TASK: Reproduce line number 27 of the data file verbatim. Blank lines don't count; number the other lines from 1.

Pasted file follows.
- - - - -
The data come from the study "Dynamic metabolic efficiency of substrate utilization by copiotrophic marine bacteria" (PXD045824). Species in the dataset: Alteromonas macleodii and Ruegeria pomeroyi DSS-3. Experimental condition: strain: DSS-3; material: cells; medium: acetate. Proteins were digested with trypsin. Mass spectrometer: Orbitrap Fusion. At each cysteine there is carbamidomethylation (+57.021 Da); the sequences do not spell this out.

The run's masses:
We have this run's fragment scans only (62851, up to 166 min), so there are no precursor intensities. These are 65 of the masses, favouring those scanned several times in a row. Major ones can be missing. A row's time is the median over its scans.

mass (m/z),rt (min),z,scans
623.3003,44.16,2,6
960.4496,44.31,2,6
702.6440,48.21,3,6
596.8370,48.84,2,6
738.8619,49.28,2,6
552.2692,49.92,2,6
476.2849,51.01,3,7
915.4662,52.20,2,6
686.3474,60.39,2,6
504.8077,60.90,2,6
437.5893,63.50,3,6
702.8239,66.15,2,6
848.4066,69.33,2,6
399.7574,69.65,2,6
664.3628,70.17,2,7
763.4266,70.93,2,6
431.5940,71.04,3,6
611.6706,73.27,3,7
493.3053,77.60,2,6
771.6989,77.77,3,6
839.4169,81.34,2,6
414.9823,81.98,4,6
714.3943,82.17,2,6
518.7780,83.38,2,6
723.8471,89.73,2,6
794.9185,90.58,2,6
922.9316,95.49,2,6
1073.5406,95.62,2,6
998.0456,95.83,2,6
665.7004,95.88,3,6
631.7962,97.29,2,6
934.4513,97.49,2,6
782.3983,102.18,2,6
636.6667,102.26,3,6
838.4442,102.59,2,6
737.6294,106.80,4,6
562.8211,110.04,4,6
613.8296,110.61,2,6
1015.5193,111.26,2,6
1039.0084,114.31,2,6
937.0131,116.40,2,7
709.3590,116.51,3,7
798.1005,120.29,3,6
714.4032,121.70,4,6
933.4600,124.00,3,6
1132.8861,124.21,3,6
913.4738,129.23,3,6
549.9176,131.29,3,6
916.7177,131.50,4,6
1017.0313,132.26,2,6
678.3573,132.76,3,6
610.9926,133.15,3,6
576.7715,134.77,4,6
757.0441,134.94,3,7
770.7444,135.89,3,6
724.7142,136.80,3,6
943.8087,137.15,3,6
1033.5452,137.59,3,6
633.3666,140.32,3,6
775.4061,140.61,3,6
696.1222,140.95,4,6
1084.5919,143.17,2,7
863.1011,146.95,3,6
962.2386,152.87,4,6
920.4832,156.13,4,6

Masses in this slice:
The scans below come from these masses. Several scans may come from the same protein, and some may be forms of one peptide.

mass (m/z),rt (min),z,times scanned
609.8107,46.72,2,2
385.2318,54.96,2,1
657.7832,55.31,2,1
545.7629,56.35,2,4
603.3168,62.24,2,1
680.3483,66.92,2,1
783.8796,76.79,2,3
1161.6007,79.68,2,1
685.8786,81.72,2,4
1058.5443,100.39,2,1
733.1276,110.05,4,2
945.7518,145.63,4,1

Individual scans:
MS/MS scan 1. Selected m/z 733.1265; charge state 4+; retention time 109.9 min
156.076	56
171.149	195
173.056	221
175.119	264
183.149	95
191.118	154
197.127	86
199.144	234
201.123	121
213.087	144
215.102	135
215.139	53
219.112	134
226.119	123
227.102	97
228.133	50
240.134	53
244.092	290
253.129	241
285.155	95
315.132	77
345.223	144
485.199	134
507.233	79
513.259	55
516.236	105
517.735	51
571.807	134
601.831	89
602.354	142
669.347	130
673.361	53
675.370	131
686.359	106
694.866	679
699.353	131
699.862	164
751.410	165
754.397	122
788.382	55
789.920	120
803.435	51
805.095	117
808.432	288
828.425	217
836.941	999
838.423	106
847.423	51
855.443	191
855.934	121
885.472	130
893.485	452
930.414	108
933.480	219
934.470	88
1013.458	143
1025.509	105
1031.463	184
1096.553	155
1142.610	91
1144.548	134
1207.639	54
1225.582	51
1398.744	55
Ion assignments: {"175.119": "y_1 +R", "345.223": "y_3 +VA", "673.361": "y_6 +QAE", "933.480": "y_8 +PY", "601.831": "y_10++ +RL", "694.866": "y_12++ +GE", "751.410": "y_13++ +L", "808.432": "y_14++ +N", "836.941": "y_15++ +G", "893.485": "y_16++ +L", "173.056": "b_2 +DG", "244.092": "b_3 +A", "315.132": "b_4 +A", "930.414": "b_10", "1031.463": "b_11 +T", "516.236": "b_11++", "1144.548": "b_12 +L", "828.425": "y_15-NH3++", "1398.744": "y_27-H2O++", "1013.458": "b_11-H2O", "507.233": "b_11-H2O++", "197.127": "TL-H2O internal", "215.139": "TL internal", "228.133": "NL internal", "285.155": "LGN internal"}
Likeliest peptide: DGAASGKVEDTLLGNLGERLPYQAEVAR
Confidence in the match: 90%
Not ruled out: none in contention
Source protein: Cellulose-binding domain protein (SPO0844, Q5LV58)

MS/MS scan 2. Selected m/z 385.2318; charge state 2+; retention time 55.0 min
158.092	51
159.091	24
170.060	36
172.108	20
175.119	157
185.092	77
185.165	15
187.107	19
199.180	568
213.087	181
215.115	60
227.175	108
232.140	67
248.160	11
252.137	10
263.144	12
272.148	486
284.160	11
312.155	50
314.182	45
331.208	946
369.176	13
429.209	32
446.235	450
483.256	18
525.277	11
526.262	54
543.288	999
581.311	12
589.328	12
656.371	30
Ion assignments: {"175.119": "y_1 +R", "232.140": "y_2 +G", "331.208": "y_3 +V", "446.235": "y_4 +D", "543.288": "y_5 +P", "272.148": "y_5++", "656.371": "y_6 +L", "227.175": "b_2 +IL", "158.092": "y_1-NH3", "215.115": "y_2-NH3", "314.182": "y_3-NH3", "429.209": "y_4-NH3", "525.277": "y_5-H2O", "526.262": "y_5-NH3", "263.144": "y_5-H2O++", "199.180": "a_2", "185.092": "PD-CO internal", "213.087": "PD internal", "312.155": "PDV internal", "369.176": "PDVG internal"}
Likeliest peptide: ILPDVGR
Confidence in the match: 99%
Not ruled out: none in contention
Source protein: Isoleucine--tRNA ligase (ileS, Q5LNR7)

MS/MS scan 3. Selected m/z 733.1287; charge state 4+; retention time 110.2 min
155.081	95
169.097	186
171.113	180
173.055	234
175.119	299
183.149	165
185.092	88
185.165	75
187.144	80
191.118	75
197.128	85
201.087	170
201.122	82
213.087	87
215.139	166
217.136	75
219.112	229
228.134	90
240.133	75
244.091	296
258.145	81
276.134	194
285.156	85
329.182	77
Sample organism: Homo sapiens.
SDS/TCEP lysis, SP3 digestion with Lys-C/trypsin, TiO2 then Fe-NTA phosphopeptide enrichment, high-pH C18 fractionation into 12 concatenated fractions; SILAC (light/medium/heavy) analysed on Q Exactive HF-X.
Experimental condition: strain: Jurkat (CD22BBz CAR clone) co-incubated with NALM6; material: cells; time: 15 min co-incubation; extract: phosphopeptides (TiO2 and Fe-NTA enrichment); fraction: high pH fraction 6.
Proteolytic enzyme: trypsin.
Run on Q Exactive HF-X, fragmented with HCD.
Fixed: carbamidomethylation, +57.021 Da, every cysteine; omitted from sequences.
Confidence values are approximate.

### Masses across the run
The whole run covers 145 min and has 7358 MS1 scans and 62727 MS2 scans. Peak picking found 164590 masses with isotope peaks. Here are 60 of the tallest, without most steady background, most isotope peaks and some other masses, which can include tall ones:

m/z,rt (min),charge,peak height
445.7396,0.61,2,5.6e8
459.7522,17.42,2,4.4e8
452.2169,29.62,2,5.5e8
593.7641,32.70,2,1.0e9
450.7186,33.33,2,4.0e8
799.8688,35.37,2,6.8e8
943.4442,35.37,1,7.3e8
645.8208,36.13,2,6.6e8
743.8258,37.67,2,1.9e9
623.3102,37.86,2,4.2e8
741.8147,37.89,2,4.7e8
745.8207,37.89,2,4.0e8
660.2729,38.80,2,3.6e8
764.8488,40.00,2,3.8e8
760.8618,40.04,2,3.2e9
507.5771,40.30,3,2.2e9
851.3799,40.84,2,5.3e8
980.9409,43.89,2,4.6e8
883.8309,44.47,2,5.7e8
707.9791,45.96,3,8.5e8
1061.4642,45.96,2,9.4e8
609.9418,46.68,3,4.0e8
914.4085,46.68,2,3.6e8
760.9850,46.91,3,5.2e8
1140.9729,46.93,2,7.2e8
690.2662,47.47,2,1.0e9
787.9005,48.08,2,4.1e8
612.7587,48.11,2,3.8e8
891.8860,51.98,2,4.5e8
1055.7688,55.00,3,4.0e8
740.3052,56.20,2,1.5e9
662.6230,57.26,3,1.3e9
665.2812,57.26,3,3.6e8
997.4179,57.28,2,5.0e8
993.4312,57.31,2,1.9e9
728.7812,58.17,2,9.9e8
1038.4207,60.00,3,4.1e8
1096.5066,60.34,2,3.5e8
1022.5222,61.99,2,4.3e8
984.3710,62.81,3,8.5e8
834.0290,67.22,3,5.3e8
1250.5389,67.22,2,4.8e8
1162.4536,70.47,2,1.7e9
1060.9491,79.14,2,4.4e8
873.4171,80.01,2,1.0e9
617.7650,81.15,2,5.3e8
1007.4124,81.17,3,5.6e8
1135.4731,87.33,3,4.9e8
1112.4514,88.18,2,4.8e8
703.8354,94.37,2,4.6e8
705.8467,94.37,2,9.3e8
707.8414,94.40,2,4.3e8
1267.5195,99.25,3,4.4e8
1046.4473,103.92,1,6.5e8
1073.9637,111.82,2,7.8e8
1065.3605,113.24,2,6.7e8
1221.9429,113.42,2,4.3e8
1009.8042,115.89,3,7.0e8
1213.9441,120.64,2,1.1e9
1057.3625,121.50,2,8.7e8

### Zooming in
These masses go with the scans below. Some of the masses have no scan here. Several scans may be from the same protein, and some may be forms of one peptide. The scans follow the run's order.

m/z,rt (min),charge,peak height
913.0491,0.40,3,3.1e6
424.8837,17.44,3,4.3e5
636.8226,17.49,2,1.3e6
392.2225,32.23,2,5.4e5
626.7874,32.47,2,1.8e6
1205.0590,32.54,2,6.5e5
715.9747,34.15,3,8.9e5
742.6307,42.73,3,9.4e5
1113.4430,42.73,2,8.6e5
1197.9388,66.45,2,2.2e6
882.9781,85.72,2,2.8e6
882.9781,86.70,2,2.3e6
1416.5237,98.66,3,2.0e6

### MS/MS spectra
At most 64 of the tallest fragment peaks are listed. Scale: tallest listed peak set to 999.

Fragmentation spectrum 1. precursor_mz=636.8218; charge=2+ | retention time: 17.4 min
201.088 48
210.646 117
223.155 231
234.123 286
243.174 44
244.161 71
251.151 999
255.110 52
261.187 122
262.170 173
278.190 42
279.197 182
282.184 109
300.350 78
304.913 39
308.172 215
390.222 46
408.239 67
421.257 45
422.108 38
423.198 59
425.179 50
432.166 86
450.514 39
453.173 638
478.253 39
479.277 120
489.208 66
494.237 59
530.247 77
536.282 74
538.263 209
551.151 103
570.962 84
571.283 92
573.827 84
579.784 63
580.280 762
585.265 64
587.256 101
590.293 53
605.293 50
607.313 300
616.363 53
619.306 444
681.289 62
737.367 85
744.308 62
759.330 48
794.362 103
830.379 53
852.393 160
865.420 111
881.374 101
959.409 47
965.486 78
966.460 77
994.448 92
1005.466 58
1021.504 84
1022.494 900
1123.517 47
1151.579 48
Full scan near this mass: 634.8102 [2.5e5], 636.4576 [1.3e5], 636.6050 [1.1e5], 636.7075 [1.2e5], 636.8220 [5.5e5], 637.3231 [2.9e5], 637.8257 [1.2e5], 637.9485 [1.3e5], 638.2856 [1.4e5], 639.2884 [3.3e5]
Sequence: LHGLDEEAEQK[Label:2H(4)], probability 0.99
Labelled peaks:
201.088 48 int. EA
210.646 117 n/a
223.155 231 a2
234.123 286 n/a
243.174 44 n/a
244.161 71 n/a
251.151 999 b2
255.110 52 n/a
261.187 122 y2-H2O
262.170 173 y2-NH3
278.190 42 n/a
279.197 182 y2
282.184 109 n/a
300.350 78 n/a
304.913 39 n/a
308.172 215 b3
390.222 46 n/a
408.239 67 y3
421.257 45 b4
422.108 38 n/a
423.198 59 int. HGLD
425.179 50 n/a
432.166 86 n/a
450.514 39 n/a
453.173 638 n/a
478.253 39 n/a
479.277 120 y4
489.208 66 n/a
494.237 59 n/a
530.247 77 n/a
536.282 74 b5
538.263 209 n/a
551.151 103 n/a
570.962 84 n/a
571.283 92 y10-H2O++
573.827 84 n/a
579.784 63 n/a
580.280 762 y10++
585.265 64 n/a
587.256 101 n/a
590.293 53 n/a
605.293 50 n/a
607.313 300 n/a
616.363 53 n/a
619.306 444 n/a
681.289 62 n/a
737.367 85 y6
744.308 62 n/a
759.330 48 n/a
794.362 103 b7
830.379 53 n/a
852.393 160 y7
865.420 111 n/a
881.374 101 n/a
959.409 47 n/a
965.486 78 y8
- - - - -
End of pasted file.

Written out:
714.3943,82.17,2,6